HIPAA is the Health Insurance Portability and Accountability Act of 1996. This federal law has an "Administrative Simplification" title within it that includes provisions for Privacy and Security of personal health information, as well as for electronic standards for communicating claims data, and unique identifiers for healthcare providers and organizations. The provisions of HIPAA that most affect research are the Privacy Rule, and a corresponding Security Rule.
A covered entity is an organization that, by virtue of providing healthcare services and billing for them using electronic means, is subject to the provisions of HIPAA. The University of California is a "hybrid covered entity" meaning that provides healthcare services but also has other functions, such as education and research.
Protected Health Information is a type of individually-identifiable information that arises out of a healthcare service context. The protections of the HIPAA Privacy Rule apply to PHI. Not all individually identifiable information is PHI, however. Specifically, in a research context, a study only uses or produces PHI if it is using medical records as a source of information, or is providing a healthcare service to the research participant. For more information on this, see the University of California's HIPAA Task Force paper on the topic of when research data is and is not PHI.
If the research involves review of person-identifiable medical records, or the study results in new information that is added to medical records (such a test of a new diagnostic or therapeutic agent or device), then it is using or creating PHI and is subject to HIPAA Privacy Rule provisions.
However, not all person-identifiable information acquired in
setting is PHI. For more information on this, see the University
of California's HIPAA Task Force paper on the topic of when
research data is and is not PHI. When in doubt, contact the HRPP
program office and we will assist you in determining whether HIPAA
Research projects that are subject to HIPAA will require the following:
For research studies that use or create PHI, HIPAA mandates that 7 additional elements be explained in a separately signed authorization for use of personal health information:
Compliance was required as of April 14, 2003. Newly enrolled participants in research studies affected by HIPAA will need to sign a separate HIPAA authorization form. Permissions and authorizations executed prior to April 14, 2003 remain in place, and there is no need to re-consent participants already enrolled in studies as of that date.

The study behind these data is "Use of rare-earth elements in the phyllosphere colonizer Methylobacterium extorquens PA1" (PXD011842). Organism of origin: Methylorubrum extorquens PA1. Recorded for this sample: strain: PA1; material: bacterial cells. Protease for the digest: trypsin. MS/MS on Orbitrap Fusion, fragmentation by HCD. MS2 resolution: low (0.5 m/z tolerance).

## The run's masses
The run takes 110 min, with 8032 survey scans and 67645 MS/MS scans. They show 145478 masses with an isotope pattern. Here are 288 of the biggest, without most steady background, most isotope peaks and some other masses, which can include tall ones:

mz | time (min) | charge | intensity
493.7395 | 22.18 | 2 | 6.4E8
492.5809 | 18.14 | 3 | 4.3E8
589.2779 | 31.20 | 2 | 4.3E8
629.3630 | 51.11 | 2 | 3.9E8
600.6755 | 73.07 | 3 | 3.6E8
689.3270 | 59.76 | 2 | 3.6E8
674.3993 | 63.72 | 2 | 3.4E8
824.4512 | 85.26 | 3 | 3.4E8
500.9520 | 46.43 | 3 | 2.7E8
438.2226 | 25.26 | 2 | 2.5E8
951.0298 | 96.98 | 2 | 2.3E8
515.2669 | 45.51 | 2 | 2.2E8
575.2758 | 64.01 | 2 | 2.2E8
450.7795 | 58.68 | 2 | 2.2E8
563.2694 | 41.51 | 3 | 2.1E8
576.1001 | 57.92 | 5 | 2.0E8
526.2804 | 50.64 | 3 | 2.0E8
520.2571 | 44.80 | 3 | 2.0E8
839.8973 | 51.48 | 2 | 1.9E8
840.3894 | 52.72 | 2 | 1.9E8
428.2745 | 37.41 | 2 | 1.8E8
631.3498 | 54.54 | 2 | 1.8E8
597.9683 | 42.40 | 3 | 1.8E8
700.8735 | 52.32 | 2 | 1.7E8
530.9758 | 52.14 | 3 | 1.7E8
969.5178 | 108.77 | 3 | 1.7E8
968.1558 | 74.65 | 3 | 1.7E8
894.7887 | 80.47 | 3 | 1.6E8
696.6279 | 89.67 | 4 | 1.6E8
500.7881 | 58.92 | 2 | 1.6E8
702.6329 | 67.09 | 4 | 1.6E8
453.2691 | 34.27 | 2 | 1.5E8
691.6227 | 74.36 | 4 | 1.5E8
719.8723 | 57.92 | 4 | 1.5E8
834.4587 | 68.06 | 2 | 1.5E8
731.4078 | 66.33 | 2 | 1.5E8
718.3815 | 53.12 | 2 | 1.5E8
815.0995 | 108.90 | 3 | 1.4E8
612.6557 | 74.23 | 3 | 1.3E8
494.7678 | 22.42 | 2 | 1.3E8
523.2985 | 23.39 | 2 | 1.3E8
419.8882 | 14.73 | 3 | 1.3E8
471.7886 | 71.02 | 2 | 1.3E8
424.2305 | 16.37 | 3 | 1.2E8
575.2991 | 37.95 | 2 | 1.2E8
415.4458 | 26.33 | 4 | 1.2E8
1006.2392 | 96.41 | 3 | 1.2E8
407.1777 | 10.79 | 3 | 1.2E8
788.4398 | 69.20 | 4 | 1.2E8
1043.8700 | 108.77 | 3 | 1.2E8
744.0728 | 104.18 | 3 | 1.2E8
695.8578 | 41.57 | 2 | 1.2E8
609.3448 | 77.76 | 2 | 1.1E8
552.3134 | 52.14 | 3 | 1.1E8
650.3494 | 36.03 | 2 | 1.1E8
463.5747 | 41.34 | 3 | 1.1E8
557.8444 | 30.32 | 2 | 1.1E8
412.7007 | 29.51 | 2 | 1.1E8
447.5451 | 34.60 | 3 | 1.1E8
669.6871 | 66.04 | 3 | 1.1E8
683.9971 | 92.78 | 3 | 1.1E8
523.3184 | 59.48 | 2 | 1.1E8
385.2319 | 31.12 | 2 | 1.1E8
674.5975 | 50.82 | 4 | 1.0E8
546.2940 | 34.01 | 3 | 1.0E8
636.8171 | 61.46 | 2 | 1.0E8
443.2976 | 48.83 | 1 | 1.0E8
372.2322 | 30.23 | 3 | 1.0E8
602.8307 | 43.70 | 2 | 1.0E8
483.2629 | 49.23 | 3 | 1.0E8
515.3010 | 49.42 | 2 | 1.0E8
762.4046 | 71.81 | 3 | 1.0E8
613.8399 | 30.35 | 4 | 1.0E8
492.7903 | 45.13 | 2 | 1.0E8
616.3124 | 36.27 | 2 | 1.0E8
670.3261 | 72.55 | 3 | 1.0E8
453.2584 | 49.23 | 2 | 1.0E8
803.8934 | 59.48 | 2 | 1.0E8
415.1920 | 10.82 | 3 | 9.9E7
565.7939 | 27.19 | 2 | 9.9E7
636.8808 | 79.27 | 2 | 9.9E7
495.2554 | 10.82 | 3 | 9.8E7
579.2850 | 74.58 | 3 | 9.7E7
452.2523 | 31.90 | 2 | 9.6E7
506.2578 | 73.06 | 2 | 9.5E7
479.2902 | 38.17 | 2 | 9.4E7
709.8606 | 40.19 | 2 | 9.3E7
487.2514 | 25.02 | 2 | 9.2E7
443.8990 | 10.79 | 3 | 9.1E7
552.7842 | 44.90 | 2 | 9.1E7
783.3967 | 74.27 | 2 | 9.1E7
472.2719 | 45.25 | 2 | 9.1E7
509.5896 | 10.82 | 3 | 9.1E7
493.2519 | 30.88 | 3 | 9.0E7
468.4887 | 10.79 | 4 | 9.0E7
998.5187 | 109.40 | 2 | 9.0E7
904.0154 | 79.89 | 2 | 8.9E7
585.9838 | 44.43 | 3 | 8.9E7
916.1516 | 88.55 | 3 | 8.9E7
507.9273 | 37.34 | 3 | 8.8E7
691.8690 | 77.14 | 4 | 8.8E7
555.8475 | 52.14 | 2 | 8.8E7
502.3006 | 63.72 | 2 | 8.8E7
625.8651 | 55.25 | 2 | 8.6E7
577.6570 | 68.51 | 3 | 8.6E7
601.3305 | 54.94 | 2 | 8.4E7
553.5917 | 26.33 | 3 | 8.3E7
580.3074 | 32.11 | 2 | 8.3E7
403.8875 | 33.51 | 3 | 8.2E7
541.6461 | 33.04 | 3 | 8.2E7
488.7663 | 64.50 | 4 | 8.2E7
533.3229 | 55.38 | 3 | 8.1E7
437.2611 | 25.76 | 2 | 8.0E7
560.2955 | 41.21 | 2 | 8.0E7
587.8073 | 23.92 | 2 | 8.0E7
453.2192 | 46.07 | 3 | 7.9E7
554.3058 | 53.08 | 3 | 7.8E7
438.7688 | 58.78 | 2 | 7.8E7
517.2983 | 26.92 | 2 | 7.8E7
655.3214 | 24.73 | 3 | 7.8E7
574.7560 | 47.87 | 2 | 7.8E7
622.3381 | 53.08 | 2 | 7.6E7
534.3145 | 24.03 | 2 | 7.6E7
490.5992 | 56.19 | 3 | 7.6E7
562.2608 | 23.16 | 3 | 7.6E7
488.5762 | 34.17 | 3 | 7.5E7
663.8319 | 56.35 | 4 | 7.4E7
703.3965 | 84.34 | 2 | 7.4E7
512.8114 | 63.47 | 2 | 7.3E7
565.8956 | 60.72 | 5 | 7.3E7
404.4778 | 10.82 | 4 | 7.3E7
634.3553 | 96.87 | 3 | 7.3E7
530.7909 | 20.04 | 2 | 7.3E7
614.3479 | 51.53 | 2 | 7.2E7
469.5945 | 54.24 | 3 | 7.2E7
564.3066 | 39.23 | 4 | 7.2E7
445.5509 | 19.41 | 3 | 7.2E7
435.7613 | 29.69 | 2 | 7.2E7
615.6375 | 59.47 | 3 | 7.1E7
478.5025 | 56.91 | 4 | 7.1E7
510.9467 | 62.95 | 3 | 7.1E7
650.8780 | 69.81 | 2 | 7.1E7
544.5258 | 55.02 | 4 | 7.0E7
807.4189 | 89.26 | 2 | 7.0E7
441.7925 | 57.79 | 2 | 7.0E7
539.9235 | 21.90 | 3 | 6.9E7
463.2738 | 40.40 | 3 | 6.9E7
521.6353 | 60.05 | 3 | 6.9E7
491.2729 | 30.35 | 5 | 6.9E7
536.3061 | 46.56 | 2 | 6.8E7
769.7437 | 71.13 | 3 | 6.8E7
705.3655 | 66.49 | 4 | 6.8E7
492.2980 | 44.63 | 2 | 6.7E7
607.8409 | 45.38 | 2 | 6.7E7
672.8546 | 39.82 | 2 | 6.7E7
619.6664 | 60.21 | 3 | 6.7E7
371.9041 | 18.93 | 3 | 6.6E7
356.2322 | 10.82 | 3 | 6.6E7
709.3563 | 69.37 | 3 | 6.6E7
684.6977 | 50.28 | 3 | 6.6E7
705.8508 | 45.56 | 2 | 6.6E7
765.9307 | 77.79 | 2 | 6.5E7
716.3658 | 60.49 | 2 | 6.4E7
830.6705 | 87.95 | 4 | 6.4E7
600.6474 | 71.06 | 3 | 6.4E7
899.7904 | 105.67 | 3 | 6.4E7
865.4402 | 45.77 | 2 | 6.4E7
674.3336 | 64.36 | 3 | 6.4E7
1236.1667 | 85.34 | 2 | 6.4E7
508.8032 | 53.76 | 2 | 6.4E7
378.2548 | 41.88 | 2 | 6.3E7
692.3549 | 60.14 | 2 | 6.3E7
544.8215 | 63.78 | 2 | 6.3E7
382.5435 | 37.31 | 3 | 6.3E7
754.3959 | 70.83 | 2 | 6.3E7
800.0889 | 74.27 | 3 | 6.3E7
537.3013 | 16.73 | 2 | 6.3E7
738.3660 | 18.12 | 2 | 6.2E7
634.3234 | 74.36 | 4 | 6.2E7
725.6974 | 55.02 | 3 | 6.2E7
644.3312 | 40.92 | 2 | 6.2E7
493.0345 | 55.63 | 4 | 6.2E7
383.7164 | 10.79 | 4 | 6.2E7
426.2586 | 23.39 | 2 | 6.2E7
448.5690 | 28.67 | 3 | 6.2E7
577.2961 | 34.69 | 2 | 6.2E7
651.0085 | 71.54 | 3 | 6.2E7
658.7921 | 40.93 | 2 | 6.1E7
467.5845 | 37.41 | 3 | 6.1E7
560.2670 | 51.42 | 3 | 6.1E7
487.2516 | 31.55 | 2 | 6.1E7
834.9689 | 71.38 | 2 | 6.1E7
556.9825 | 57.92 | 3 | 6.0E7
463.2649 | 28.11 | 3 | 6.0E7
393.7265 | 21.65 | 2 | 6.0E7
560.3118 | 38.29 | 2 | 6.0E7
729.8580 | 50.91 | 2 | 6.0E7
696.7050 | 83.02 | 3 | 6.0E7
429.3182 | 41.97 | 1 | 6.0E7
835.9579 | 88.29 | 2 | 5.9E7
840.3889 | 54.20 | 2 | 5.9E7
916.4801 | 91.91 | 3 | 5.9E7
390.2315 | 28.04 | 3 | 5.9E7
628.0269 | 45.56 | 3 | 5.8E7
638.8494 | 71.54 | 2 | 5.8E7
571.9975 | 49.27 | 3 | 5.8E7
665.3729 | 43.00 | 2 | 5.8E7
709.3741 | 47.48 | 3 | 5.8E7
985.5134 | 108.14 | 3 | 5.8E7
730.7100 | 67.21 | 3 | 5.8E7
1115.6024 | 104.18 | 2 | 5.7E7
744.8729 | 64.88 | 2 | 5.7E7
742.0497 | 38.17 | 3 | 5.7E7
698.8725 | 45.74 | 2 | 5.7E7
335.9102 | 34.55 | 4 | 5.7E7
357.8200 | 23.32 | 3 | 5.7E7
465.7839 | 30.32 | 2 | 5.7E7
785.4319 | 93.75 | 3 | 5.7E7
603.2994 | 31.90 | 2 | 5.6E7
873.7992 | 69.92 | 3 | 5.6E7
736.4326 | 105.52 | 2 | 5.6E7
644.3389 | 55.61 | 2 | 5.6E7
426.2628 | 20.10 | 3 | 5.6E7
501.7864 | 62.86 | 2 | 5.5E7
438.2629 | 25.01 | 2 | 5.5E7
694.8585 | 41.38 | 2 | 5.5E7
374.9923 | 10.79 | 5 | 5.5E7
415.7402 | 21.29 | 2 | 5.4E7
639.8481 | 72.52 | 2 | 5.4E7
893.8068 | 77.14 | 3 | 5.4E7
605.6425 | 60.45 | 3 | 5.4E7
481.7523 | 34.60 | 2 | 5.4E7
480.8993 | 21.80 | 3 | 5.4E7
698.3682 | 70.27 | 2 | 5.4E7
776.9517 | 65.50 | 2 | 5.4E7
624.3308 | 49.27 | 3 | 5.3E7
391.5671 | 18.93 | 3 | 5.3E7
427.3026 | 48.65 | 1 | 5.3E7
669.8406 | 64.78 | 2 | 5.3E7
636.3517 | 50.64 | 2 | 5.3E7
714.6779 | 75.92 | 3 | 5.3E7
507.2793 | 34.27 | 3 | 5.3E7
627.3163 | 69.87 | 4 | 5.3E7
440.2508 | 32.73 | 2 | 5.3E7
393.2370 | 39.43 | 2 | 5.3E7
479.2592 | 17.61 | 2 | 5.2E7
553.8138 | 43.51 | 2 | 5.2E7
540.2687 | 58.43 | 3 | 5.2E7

De-identified information is the term used for personal health information that has had identifying characteristics removed. This form of data was historically called "anonymous" but the authors of HIPAA recognized that health information is so rich in potentially identifying characteristics that it can never be truly anonymous; there will always be some potential for re-identification of an individual. HIPAA contains a "safe harbor" provision that states information is not subject to HIPAA restrictions on PHI if 18 different elements are removed. A listing of these elements is available as part of the UCSD HRPP Factsheet on Deidentified Health Information.
A minimum data set is a partially de-identified dataset that has 8 elements removed rather than 18. Because a minimum data set retains information that could be used to relatively easily re-identify an individual (such as medical record numbers and dates of hospital admissions), research involving use or disclosure of a minimum data set has to be accompanied by a Data Use Agreement specifying the researcher's agreement to use the data only for approved research purposes, and that the researcher will not attempt to re-identify individuals. Although HIPAA does not require IRB review of research that uses HIPAA minimum data sets, at UCSD researchers should submit an application for Expedited Review to receive documentation of project approval for presentation to the Medical Records Department.
As noted in the application instructions, item 11, a copy of the HIPAA authorization(s) that will be used on the study must be provided to the IRB. The IRB reviews the authorization to ensure information outlined as being collected in the Research Plan is appropriately requested on the authorization. Note that the authorization cannot be revised and is not stamped approved by the IRB because the authorization is a institutional document.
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